Ruth Bendel, fed up with forty-two years of catering to her cardiologist husband and raising children without any recognition, calls a family gathering to announce that she and Richard are separating. Her astonished adult children - Doug, Jill and Melissa - discover that their mother is not only setting up house on her own, but she actually as a job in a convenience/general store and a down-market one at that! Needless to say, this puts the cat among the pigeons well and truly and there this plot could become like all the others, however the author's considerable writing skill takes this novel to another standard.
Well-written and beautifully paced, the story follows the ramifications of their parent's separation on the three siblings as well as Ruth and Richard. Doug, complacent and rich, has his world shaken by a small incident within his own marriage, Jill realises that maybe her mother has a point and Melissa takes steps to secure her future in an unexpected way. Ms Arnold engenders such sympathy for her characters and the four couple's lives are intertwined so realistically, that this reader was more than willing to invest care in the outcomes.
There were also some delightful turns of phrase. For example, when Richard's long-time secretary discovers that Ruth has left him - "Gert swept into his office like General Patton storming Europe." Other imagery made me smile, some laugh aloud.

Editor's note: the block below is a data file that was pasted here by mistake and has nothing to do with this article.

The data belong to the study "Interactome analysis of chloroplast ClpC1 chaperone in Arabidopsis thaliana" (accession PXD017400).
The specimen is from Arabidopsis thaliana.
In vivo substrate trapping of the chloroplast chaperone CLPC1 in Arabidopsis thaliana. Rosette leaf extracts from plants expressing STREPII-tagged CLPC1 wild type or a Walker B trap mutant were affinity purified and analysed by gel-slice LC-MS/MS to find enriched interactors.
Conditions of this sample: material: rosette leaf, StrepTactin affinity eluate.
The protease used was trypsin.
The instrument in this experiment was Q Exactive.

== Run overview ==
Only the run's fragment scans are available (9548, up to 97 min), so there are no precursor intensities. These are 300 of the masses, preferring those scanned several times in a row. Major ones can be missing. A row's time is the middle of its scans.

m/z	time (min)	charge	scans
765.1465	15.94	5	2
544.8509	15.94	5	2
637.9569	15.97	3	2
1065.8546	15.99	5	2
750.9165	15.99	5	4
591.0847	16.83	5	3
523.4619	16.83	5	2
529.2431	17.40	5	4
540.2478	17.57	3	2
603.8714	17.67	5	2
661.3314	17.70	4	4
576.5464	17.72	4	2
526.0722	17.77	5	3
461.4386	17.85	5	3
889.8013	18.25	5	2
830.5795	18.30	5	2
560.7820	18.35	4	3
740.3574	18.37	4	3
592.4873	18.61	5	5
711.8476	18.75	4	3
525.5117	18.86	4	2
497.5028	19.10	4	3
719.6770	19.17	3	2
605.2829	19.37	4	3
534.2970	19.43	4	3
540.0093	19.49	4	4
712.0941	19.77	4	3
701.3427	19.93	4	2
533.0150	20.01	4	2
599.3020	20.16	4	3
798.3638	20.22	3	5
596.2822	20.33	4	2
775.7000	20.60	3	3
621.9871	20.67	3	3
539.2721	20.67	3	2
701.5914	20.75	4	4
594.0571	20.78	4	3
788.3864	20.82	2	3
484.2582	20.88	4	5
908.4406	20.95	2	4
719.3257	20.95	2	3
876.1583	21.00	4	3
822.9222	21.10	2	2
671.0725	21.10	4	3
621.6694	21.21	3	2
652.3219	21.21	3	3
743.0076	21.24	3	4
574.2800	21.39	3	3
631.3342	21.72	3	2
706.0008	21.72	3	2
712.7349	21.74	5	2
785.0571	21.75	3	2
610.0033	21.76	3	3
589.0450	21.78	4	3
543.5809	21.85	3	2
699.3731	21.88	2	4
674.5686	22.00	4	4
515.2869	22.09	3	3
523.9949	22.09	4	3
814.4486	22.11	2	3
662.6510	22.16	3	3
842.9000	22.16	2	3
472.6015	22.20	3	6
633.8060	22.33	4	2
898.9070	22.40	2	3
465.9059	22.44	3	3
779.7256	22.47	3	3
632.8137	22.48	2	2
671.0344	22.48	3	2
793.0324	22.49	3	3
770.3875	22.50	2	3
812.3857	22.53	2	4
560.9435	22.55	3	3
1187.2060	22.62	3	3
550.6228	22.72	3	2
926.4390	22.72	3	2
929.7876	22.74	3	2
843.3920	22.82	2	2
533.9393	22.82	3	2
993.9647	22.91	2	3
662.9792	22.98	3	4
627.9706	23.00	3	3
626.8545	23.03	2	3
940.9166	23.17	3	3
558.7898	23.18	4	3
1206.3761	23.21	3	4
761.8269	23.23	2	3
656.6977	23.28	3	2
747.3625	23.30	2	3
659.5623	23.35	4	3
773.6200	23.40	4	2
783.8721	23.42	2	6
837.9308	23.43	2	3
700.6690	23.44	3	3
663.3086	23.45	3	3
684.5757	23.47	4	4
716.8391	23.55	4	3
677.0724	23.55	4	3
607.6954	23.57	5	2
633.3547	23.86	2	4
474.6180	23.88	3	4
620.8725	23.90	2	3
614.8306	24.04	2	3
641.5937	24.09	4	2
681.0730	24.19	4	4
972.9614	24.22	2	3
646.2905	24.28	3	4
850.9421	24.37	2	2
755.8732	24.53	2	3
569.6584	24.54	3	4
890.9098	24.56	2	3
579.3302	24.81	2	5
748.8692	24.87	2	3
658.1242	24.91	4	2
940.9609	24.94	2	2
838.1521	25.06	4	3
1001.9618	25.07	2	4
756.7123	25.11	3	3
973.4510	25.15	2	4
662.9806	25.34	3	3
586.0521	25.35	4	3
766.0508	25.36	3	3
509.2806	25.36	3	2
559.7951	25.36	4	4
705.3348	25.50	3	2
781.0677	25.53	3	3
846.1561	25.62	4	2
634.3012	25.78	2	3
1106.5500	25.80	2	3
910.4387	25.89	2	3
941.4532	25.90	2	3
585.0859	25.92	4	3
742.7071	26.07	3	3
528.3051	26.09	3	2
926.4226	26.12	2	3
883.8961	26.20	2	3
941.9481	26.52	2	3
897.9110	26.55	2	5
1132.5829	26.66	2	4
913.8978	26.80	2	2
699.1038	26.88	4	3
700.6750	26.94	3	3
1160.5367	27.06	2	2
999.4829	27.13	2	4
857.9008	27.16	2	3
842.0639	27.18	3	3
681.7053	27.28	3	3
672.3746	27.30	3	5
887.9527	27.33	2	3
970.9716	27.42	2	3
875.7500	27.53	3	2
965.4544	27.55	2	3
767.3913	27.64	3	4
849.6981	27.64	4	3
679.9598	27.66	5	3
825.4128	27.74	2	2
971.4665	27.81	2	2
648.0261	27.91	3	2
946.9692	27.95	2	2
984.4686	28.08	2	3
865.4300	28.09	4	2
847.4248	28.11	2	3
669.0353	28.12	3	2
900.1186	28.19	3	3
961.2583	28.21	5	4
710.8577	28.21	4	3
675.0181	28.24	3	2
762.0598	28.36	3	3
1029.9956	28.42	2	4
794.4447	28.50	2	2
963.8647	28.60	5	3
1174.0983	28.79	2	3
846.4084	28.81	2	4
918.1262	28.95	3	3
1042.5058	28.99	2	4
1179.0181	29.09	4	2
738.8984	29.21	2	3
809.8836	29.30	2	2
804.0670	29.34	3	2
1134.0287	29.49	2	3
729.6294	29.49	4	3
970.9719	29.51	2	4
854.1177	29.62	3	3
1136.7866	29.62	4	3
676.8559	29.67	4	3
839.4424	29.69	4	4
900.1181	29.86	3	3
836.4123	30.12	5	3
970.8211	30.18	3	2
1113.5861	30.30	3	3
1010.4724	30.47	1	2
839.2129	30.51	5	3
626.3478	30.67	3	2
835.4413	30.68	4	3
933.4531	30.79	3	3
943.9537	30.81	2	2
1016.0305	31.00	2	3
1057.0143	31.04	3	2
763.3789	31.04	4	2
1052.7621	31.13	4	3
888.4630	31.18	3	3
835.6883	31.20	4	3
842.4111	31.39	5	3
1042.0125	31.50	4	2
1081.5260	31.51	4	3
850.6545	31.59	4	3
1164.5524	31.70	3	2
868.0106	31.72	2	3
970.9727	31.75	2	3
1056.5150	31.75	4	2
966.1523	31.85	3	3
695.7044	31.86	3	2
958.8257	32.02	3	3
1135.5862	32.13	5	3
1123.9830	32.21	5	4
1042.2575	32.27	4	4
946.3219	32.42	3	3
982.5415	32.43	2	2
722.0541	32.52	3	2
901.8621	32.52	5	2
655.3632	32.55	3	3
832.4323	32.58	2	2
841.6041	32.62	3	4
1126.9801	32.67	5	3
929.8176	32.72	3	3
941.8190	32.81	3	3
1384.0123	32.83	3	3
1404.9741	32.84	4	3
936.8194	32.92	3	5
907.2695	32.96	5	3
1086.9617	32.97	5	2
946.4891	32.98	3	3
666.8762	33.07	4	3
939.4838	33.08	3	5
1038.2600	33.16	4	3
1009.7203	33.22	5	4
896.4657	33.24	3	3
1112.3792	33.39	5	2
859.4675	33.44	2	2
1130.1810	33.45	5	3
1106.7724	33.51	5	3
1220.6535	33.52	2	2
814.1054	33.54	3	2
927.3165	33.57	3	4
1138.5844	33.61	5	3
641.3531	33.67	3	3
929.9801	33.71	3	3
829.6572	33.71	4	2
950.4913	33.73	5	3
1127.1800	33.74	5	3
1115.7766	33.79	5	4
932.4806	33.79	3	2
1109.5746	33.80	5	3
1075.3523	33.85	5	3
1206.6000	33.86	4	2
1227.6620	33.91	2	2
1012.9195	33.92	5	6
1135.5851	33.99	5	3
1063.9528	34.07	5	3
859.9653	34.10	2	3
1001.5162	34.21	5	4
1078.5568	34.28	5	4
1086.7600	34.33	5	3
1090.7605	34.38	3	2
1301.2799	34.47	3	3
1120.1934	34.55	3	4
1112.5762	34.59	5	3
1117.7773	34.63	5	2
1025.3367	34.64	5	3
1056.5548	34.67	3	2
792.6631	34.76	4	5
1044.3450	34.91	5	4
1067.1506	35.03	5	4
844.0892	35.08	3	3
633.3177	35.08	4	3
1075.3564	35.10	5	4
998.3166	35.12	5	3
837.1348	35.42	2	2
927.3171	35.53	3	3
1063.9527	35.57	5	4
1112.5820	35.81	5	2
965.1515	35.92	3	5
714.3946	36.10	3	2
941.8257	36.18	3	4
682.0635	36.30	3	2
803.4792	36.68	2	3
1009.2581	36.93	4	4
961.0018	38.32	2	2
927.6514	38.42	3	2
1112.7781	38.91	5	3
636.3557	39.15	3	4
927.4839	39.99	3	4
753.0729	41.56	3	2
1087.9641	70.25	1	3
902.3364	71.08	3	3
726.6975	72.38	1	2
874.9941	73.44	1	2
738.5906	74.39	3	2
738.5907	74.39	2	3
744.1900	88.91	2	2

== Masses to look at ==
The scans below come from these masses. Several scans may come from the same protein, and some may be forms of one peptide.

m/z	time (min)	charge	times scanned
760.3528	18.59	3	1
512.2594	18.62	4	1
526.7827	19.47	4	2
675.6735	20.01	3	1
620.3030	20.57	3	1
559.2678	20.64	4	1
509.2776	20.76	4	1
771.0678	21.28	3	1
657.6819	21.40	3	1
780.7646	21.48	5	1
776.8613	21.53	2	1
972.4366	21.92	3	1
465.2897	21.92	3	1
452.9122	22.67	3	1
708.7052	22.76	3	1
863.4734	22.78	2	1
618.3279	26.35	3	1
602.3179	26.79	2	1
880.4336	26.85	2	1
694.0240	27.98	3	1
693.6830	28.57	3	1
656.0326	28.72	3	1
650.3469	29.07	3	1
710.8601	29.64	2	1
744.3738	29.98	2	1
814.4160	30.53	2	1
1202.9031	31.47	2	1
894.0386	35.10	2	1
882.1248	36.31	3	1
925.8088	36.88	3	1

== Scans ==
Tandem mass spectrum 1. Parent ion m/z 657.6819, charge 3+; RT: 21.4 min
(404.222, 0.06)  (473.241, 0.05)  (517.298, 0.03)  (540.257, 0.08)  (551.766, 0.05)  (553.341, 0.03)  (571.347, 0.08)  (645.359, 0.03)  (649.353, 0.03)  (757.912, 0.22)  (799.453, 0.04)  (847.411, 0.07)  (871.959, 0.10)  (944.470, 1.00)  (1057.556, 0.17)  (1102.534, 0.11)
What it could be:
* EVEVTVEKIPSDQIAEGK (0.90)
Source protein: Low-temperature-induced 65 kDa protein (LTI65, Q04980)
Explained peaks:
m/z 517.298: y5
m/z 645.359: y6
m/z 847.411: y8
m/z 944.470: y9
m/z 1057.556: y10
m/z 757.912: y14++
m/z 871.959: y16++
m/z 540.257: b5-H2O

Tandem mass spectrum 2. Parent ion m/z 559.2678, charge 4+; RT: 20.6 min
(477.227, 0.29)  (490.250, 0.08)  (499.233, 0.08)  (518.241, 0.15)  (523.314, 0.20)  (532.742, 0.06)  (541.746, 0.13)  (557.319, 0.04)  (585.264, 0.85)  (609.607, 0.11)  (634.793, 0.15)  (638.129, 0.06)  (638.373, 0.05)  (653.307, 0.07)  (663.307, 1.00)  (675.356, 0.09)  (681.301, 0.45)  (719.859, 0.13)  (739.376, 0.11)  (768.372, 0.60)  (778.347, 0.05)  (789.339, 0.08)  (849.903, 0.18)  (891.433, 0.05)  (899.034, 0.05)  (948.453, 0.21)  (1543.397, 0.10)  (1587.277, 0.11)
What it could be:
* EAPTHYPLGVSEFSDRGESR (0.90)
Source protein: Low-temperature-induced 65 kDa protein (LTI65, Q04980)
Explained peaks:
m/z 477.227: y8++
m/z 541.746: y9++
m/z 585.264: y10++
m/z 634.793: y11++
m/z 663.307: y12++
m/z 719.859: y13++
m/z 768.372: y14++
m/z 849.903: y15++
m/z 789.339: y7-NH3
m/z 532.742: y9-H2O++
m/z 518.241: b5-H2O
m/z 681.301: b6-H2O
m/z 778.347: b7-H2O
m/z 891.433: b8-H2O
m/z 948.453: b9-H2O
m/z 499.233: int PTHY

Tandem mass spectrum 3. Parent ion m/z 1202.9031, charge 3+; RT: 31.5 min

There is no "chocolate-box" ending, but the novel finishes with positive indications for the character's futures and though sorry when the story ended, I can say my reading experience was thoroughly enjoyable.
This was a slow moving story. At times it seemed as though nothing was really happening, but by the end you realize that there was a lot happening it was just moving at the pace of real life.
The characters were well drawn---they all had their flaws and insecurities which only made them more real and likeable. The end seemed abrupt, with no real resolution to some of the intertwining plot lines but that speaks to the true to life nature of the story. The author did a very good job of moving from each of the main characters point of view. This can be awkward if not done right but each character's voice seemed to come through accurate to their personality so it worked here.